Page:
Drive Further & Save Gas
Simply put, if you own a vehicle the following Insider Report will reveal a variety of tips to help you drive further on the same tank of gas. It might surprise you to know that just one of the following tips will save you over $200 (and that's an Ontario Government approved statistic!) So, if you're looking to beat the rich gas companies, or simply looking to save some cash - read on.
Instructions For Use:
In order to make the most out of this Special Report:
Skim once, read again
You might skim this Special Report first, but then read it carefully... Each tip puts cash into your pocket every time you drive your vehicle.
Keep an open mind
What I'm about to reveal will likely go against most of what you 'thought' you knew. Keep an open mind and look beyond your original ideas. Keep in mind who was responsible for the original ideas you held - it was most likely the fuel company!
Fuel Saving Tips
Buy gas at the best time of the day
Gas is measured and sold by volume. During the heat of the day, gas expands. By filling your tank when it's cooler (at night or in the morning), you get more gas for the same price.
Don't pay with a debit card
Pay your gas with a credit card (not a debit card) that offers a cash-back incentive. Doing so consistently will put extra gas into your car FREE... that's FREE gas without sacrifice.
Save gas in city traffic
Most traffic lights in cities are timed to go "green" when you travel at the posted speed limit. When you're stopped, your engine uses gas, killing your fuel economy. It's better to go slower and hit green lights than starting and stopping.
Gain fuel mileage on hills
This may sound obvious, but when your vehicle travels down hills, your car's engine actually slows your car (and uses a lot more gas) compared to shifting into neutral. If you have one of those fancy computer's in your vehicle that tracks your fuel economy as you drive, watch it skyrocket when you drive down a hill in neutral gear.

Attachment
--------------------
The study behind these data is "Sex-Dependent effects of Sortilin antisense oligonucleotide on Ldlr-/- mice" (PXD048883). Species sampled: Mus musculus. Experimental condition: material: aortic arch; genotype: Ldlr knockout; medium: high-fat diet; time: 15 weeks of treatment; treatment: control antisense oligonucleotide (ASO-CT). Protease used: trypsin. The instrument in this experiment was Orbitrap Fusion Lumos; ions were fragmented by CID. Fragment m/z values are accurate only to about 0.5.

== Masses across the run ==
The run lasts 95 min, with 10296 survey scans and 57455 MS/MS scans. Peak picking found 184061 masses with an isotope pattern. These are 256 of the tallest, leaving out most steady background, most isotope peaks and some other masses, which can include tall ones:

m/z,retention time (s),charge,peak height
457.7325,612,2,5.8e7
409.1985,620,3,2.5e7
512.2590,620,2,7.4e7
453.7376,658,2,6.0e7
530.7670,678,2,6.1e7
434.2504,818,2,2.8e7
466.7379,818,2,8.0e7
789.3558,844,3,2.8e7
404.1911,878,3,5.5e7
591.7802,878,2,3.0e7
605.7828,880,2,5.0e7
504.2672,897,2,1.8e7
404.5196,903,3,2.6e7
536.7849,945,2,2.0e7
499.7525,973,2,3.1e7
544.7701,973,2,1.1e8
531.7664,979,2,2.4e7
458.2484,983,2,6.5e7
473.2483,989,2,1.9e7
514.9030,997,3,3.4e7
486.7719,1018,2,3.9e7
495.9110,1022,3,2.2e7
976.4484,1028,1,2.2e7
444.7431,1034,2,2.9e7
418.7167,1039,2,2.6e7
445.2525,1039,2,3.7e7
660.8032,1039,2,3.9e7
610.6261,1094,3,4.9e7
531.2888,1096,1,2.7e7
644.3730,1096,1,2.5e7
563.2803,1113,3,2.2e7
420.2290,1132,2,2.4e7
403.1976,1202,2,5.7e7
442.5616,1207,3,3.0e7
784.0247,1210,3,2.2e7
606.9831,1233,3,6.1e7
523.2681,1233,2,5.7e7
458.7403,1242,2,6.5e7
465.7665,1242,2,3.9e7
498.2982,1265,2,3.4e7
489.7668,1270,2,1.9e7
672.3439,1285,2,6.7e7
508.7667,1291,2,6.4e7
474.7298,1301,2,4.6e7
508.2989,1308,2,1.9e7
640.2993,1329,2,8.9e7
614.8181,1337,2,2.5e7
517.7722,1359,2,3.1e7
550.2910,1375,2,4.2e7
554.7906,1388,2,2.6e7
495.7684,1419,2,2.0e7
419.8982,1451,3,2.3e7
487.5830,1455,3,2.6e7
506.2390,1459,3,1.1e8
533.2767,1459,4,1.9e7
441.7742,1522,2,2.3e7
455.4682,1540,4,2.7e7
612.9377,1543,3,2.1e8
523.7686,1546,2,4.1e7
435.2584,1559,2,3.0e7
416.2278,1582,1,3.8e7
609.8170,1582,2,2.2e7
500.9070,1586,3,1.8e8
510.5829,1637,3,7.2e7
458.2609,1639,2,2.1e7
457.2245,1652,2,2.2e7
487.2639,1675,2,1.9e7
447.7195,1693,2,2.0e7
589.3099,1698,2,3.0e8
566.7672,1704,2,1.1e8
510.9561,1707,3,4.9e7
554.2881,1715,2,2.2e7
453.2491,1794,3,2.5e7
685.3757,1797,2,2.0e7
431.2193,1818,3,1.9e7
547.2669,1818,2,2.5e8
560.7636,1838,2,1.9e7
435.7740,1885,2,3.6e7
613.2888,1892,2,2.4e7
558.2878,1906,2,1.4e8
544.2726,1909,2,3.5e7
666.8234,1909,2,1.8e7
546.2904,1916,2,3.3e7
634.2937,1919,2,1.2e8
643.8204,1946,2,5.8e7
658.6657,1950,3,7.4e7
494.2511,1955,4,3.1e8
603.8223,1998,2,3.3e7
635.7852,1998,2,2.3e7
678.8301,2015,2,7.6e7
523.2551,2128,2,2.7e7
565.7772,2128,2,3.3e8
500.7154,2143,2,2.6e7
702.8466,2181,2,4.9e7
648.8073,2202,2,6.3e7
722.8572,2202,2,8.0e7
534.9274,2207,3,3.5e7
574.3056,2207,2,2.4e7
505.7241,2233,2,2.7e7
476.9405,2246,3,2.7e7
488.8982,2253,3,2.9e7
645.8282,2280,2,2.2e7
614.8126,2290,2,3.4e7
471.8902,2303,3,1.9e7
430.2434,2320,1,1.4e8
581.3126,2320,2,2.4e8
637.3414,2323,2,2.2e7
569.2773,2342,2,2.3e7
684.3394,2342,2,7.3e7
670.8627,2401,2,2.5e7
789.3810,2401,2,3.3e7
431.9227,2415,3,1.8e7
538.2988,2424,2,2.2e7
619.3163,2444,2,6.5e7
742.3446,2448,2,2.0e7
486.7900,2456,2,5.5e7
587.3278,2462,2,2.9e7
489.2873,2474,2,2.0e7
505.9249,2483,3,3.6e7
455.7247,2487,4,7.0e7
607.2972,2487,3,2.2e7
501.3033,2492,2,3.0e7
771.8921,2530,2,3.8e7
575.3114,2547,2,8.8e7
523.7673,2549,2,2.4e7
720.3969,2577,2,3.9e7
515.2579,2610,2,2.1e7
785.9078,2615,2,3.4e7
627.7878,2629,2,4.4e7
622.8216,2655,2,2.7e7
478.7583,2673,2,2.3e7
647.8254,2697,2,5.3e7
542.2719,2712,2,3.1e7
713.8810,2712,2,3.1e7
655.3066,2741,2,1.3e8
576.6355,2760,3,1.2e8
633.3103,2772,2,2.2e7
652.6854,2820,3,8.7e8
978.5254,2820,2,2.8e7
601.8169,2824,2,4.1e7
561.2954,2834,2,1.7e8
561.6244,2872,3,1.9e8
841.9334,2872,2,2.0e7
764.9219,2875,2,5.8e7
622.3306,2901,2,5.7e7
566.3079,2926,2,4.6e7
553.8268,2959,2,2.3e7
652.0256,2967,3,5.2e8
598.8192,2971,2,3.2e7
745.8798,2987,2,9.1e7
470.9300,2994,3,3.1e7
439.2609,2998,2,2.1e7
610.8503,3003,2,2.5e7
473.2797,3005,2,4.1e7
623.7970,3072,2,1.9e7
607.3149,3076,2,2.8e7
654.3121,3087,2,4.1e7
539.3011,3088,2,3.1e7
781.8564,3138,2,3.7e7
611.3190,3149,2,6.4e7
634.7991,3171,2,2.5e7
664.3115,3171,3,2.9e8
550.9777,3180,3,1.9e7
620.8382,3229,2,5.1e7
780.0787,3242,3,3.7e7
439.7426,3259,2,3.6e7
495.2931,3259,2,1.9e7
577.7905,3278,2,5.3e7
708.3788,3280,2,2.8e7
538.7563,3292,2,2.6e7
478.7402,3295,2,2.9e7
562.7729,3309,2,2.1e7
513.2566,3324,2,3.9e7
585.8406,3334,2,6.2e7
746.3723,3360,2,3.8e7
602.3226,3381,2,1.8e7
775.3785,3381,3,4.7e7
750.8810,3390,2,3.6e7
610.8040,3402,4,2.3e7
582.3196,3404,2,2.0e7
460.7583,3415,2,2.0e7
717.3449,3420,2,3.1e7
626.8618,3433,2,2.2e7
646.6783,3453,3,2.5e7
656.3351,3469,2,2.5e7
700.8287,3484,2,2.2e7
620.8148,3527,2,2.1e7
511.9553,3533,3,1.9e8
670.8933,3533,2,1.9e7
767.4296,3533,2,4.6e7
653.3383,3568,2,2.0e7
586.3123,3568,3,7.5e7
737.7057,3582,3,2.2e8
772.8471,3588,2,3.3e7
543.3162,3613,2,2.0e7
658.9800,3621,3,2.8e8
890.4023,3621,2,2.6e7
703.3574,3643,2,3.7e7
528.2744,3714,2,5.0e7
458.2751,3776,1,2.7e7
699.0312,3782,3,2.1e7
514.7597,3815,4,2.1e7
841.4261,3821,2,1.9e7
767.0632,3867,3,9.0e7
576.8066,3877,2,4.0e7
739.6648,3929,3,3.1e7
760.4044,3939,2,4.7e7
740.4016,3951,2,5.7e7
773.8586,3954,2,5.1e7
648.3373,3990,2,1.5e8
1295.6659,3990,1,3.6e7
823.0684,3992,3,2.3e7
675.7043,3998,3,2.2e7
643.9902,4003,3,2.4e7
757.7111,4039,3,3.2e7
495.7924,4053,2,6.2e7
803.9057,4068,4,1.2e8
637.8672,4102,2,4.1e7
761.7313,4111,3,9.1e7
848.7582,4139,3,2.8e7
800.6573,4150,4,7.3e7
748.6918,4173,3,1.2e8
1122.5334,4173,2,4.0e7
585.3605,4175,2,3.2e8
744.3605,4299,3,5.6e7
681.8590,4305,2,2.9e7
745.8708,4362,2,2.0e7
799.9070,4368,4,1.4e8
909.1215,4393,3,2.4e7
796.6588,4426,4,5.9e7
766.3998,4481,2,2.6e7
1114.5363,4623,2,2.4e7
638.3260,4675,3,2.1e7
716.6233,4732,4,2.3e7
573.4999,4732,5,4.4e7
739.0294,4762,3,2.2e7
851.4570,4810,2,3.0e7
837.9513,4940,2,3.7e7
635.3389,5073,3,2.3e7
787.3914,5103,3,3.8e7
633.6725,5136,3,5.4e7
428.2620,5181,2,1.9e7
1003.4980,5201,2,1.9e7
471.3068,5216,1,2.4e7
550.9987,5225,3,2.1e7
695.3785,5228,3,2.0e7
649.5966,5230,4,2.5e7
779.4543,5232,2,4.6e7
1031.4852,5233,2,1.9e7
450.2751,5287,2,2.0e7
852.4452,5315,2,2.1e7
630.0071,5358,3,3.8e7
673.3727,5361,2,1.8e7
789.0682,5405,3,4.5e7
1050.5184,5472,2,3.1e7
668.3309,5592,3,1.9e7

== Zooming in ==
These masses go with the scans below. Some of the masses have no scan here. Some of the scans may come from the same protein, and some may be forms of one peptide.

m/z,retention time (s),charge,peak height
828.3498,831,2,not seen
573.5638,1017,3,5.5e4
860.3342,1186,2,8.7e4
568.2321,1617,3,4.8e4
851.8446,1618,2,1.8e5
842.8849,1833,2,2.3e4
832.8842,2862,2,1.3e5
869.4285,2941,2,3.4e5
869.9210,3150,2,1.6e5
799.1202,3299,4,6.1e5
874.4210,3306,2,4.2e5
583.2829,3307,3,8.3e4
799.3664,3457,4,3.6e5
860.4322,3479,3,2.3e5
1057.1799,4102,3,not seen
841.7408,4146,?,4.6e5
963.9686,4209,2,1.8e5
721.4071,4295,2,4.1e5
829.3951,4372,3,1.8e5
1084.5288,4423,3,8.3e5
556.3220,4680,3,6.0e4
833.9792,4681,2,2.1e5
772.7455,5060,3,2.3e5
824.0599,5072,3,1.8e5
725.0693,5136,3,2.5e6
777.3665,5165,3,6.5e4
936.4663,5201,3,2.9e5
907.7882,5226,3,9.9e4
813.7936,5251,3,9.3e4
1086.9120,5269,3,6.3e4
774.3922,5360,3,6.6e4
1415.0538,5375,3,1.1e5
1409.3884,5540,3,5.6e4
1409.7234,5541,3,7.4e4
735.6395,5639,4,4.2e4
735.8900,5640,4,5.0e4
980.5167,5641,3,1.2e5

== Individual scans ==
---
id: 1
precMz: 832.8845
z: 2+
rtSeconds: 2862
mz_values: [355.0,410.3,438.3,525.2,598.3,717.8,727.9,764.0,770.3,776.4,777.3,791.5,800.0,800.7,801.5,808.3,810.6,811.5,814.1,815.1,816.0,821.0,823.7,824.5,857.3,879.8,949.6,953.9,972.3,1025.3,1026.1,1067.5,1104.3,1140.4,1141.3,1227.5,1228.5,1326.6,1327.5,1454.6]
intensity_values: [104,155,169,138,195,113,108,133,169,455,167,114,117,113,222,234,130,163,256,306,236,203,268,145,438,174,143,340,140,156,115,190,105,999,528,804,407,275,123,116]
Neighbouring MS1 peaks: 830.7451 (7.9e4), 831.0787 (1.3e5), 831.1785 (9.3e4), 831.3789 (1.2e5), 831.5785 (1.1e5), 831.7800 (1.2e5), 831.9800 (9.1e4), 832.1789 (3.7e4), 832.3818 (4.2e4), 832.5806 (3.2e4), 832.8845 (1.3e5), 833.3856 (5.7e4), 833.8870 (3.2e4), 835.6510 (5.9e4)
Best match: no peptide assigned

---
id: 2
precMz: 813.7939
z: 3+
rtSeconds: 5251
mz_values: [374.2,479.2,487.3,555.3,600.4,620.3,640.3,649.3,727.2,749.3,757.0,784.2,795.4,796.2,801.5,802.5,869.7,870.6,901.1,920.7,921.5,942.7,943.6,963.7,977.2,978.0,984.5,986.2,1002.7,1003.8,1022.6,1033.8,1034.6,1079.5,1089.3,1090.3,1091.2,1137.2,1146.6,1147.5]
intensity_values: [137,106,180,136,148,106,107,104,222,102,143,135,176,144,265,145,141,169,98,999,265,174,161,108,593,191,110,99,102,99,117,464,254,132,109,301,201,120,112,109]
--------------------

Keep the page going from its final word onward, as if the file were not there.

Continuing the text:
Squeeze gas savings from your tires
By far, the fastest and easiest way to drive more on the same tank of gas is to keep your tires properly inflated. Don't rely on your eyes. You should consider buying a tire gauge. Check your tires monthly and when they're "cold", that's less than an hour or so of driving. Under inflated tires hug more of the road and in some cases consume up to 25% more fuel because of it!
Bonus tip #1:
When replacing warn tires, consider buying radial tires... on average, you get an extra couple of free kilometres of driving for every 80Km.
Bonus tip #2:
Have your mechanic rotate your tires every time you change your oil... The cost is minimal and it evens out the wear on your tires.
Bonus tip #3:
Keep your car aligned. When your vehicle is off alignment by as little as a 1/4", it takes an couple of Km's to drive 80. Misalignment also causes uneven tire wear an possibly irrevocable tire damage or 'scalping' (going out of round). You'll know if it's happened because you'll hear a 'thump, thump, thump' coming from the tires as you accelerate. Get your car aligned every 6 months - prices vary from shop to shop, but expect to pay between $75 and $100. It's a small price to pay compared to a new set of tires (which will easily run you $500+)
Drive faster on windy days
If you fly you probably know it's faster to fly one direction than another -- the tailwinds literally push you along -- giving the plane extra FREE distance.
The same is true with your car... by driving "with the wind", you'll drive further on the same amount of gas than driving "into the wind." (Less resistance)
Knowing which way the wind is blowing is as simple as looking at flags or watching the ripples in a body of water.
While traveling in the same direction, the wind is your friend, however driving into the wind is your enemy. Even worse, the faster you drive into the wind, the harder your engine has to work to keep the speed you're looking to achieve... and that requires more gas.
Wind resistance has minimal impact when you're driving up to 60 Kilometres per hour. But when you're driving into the wind and travelling about 100 Kilometres per hour, your car can use up to 25% more gas to maintain your speed - more on a very windy day.
Save gas with your left foot
Do you know anyone that 'rides the brake' pedal? By resting your foot on the brake, it makes your engine work a little harder than it needs to (this naturally means the engine uses more gas). By eliminating this bad habit, you'll not only save gas, you'll also extend the life of your brakes too.
Never stop the pump on zeros
One odd thing people do is top off their fuel tanks to make the price they pay end in zeros... but doing so is actually more expensive... here's why:
In older cars, you run the risk of having a full tank of gas slosh into the street via an overflow valve. Obviously, that's a waste, damages road surfaces, and is also dangerous.
In newer cars, the gas system is "sealed" and any overflow ends up in your evaporation system (found near your cars engine). Some of that overflow does return to your gas tank, but some doesn't.